According to the Association of British Insurers (ABI), in 2023, insurance companies paid out a huge £4.86 billion for both home and business claims. Over half of this amount—£2.55 billion—was for home insurance claims alone.A big part of this spending—10%—was due to more claims for weather-related damages like storms and floods. In fact, the money paid for these weather-related claims was £573 million, the highest amount ever and 36% more than in 2022, which was £421 million. Other types of claims also saw increases:

  • Claims for theft went up by 15%.
  • Claims for water damage not related to weather went up by 20%.
  • Claims for accidental damages increased by 11%.

With these rising numbers, insurance companies are becoming more careful about whom they cover. They look more closely at the history of claims a homeowner has made when deciding whether to offer insurance.

refused, denied or cancelled insurance
2023 saw record-high insurance claim payouts

Evaluating Whether to Claim

Strategic Claiming

Back to our in-depth look into insurance claims. Deciding whether to file a claim should involve a careful assessment of long-term consequences versus immediate needs. It’s crucial to weigh the cost of the excess and the potential for premium increases against the cost of the damage. For significant damages, such as a tree falling on your house, filing a claim clearly justifies the use of insurance – and rightly so. However, for minor repairs, it’s worth taking a moment to consider the implications more carefully.Handling smaller repairs yourself can be much more economical in the long run. By not claiming for every small issue, you can avoid future hikes in your insurance rates and maintain a favourable risk profile with your insurance company. It’s all about making smart choices that ensure insurance is there for you when you really need it, without unnecessarily increasing your costs or risk of refusal. Inevitably, the more claims you make, the more your premiums will increase, and the higher the chances are of being refused insurance.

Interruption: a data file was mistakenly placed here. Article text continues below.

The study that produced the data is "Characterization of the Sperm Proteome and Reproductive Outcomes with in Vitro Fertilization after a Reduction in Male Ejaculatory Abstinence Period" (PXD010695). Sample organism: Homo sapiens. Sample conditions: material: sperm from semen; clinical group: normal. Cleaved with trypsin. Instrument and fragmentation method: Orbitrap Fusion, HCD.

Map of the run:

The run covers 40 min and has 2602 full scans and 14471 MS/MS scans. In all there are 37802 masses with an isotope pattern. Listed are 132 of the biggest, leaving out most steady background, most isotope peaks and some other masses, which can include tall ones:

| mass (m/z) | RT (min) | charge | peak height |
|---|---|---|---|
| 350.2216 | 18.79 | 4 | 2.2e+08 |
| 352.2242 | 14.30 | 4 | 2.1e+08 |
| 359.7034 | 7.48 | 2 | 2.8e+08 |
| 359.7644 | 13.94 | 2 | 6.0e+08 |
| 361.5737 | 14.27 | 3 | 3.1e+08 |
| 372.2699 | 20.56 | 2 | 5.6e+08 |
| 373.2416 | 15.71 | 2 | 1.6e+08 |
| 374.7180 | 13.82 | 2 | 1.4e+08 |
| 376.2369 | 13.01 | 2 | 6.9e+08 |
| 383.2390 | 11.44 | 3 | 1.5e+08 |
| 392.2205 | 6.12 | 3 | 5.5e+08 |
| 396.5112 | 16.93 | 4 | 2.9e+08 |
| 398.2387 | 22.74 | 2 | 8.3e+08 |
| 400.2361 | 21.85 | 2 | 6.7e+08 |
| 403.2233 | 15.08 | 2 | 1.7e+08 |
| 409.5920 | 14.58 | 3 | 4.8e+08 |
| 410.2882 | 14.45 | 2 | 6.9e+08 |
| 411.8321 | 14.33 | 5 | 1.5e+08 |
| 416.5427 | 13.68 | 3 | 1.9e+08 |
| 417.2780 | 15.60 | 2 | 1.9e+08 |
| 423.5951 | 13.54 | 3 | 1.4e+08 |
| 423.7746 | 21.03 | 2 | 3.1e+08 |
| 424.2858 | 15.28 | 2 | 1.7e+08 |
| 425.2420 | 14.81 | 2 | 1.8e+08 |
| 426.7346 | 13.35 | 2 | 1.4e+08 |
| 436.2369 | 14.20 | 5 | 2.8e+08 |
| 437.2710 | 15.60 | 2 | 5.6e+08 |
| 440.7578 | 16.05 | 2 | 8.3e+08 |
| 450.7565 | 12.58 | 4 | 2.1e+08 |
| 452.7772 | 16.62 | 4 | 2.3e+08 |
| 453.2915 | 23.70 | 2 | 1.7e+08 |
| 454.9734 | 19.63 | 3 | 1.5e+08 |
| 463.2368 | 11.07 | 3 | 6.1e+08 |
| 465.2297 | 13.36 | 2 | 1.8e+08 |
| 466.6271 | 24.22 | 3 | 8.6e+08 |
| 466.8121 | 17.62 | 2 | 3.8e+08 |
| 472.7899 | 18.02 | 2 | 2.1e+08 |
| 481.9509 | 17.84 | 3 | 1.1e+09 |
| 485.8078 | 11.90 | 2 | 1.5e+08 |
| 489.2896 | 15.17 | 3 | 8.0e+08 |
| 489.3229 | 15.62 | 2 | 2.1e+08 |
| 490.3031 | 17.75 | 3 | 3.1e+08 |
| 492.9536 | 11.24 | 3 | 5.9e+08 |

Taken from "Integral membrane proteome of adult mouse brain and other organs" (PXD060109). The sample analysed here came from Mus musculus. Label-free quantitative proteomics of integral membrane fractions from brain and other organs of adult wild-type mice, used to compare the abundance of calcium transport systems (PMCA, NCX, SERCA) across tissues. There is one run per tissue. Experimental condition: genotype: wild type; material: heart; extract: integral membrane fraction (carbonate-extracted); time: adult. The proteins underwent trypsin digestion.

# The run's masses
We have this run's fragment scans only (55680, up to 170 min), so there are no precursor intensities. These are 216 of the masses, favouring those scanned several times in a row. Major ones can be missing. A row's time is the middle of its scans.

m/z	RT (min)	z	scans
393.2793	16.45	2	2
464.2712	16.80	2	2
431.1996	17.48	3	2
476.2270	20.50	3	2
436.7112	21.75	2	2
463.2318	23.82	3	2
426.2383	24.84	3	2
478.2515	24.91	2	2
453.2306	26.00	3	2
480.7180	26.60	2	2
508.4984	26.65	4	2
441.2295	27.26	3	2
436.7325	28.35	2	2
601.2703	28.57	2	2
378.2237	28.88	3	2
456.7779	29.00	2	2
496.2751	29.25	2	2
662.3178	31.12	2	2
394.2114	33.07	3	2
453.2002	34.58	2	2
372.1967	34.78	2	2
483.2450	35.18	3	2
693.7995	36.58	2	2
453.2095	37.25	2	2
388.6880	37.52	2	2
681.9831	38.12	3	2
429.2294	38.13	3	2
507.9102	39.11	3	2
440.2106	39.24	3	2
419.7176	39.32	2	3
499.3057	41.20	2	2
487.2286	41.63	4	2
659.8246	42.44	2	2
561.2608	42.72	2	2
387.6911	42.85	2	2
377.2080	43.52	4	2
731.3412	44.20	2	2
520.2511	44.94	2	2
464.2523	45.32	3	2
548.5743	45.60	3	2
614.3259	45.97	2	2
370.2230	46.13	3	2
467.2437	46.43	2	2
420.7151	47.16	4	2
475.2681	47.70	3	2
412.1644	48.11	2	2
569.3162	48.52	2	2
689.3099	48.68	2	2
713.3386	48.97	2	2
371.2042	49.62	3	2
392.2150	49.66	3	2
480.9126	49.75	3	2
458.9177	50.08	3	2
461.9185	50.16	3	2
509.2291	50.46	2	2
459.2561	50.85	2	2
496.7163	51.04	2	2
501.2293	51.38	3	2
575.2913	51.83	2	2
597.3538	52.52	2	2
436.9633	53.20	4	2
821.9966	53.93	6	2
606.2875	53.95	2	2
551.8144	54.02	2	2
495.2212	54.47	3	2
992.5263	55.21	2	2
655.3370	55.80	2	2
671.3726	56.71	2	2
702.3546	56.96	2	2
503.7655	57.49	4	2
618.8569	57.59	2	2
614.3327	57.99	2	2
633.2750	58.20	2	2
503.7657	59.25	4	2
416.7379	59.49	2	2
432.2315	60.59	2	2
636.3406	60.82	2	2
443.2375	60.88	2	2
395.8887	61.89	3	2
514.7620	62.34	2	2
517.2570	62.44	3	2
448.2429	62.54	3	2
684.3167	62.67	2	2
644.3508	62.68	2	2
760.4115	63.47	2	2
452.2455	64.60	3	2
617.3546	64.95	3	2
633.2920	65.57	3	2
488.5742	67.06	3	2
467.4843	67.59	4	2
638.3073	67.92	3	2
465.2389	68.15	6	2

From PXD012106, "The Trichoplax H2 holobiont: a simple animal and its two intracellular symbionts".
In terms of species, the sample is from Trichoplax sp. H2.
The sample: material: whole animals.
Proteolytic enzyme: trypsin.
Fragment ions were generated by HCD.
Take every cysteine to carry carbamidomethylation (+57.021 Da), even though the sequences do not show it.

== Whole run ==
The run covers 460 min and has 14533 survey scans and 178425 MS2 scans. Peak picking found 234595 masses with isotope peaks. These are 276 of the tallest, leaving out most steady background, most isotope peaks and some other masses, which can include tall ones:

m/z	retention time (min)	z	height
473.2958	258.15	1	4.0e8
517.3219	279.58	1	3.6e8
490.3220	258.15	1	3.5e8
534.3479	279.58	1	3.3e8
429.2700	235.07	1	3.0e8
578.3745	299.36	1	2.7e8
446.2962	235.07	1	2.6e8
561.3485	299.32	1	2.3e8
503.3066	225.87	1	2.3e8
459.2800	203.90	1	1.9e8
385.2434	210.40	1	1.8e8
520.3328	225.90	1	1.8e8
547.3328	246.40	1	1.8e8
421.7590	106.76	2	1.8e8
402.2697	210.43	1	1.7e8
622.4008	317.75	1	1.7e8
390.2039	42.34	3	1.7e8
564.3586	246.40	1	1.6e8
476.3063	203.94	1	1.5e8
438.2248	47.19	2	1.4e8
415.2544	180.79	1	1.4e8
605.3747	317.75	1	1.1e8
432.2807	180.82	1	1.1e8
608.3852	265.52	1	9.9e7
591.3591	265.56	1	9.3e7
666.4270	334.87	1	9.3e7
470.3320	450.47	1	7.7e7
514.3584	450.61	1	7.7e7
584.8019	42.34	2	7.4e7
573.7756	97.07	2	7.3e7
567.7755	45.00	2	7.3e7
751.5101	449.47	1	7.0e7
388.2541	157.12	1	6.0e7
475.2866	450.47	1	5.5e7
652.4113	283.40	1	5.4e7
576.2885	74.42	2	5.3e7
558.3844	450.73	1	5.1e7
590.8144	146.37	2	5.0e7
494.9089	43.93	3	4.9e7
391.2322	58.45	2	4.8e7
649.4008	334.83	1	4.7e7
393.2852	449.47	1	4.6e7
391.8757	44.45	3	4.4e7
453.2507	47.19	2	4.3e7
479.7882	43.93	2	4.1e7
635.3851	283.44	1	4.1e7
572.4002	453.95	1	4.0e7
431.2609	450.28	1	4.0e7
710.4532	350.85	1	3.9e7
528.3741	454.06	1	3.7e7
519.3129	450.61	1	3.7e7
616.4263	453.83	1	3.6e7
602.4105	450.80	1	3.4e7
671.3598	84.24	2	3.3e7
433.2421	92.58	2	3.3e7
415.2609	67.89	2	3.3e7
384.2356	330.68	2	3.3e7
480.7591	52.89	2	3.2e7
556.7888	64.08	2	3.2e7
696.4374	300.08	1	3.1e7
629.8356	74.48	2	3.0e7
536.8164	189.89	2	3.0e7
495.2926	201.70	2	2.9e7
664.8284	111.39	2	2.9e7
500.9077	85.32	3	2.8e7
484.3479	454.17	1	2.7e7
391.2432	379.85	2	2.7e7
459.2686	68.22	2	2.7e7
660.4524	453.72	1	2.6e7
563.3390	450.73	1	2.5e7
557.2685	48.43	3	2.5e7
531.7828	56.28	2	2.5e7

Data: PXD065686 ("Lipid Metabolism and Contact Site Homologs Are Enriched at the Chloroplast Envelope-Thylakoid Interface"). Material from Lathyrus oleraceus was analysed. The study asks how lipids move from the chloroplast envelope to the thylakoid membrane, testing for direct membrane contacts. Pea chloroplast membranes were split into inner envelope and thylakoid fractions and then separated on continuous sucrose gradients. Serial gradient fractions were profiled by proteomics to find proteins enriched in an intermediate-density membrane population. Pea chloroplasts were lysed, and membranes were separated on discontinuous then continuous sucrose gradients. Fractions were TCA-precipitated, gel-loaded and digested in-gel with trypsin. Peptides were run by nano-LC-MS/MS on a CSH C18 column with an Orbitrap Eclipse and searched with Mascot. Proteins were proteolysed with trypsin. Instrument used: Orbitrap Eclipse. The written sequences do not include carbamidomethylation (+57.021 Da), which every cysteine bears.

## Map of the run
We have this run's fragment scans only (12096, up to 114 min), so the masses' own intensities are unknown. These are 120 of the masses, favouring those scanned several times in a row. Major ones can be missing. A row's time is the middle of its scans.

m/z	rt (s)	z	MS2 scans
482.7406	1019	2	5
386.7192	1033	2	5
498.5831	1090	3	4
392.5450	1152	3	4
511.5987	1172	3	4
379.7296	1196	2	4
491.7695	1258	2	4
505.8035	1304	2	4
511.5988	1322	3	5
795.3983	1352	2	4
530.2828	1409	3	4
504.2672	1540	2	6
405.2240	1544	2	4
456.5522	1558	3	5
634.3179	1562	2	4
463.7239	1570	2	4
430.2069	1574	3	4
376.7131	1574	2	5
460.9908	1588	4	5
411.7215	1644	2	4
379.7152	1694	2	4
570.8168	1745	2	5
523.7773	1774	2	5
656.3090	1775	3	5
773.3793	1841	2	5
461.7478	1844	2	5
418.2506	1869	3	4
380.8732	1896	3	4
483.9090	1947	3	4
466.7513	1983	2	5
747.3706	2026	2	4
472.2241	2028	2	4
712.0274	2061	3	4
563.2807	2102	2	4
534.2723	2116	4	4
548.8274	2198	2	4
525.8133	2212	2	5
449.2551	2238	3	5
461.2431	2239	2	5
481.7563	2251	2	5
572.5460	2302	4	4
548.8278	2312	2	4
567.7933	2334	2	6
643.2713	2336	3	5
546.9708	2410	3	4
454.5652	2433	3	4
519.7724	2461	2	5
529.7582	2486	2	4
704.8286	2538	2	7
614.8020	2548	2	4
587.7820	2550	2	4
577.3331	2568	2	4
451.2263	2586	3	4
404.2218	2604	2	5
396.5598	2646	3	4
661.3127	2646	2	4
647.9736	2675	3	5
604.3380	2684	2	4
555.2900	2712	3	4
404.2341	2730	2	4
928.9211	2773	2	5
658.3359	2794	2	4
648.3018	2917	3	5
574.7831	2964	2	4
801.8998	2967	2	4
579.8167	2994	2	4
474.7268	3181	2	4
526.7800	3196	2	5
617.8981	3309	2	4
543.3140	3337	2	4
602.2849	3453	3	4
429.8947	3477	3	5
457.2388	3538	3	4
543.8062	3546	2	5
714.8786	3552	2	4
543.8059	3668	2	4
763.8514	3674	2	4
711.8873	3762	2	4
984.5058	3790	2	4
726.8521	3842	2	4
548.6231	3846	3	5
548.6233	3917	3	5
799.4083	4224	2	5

For example, consider a scenario where a leak in your bathroom costs £400 to repair and your excess is £250. If claiming leads to a 15% increase on your £1,200 annual premium, the immediate financial benefit of claiming might seem worthwhile.

However, it’s crucial to understand that the impact of this claim could extend beyond just the next renewal. Insurance premiums could potentially include a 15% claims loading for the first two years, reducing to 10% in the third year, and 5% in the fourth and fifth years.

Over time, the cumulative cost of these premium increases could significantly outweigh the initial savings from claiming.

Key Tip: Through running the numbers, you can evaluate your potential costs. In some cases, you’ll find you’re better off covering minor incidents yourself as opposed to putting in a claim.

Conclusion

Understanding the impact of your claims on future insurance applications is undeniably beneficial. Remember, insurance is there to protect your home against significant damage or losses. Claiming for every minor incident may not only cost you more in the long run, but it could also increase the risk of being refused insurance in the future.

If you’ve faced challenges securing insurance due to a previous refusal or a complex claims history, Intelligent Insurance is here to help. We specialise in providing coverage tailored to those who have been previously refused or have extensive claims records. Explore our solutions on our Refused Insurance page or our Insurance with Claims History page for more details. Alternatively, you can chat with us directly to see how we can help you secure the right protection for your home.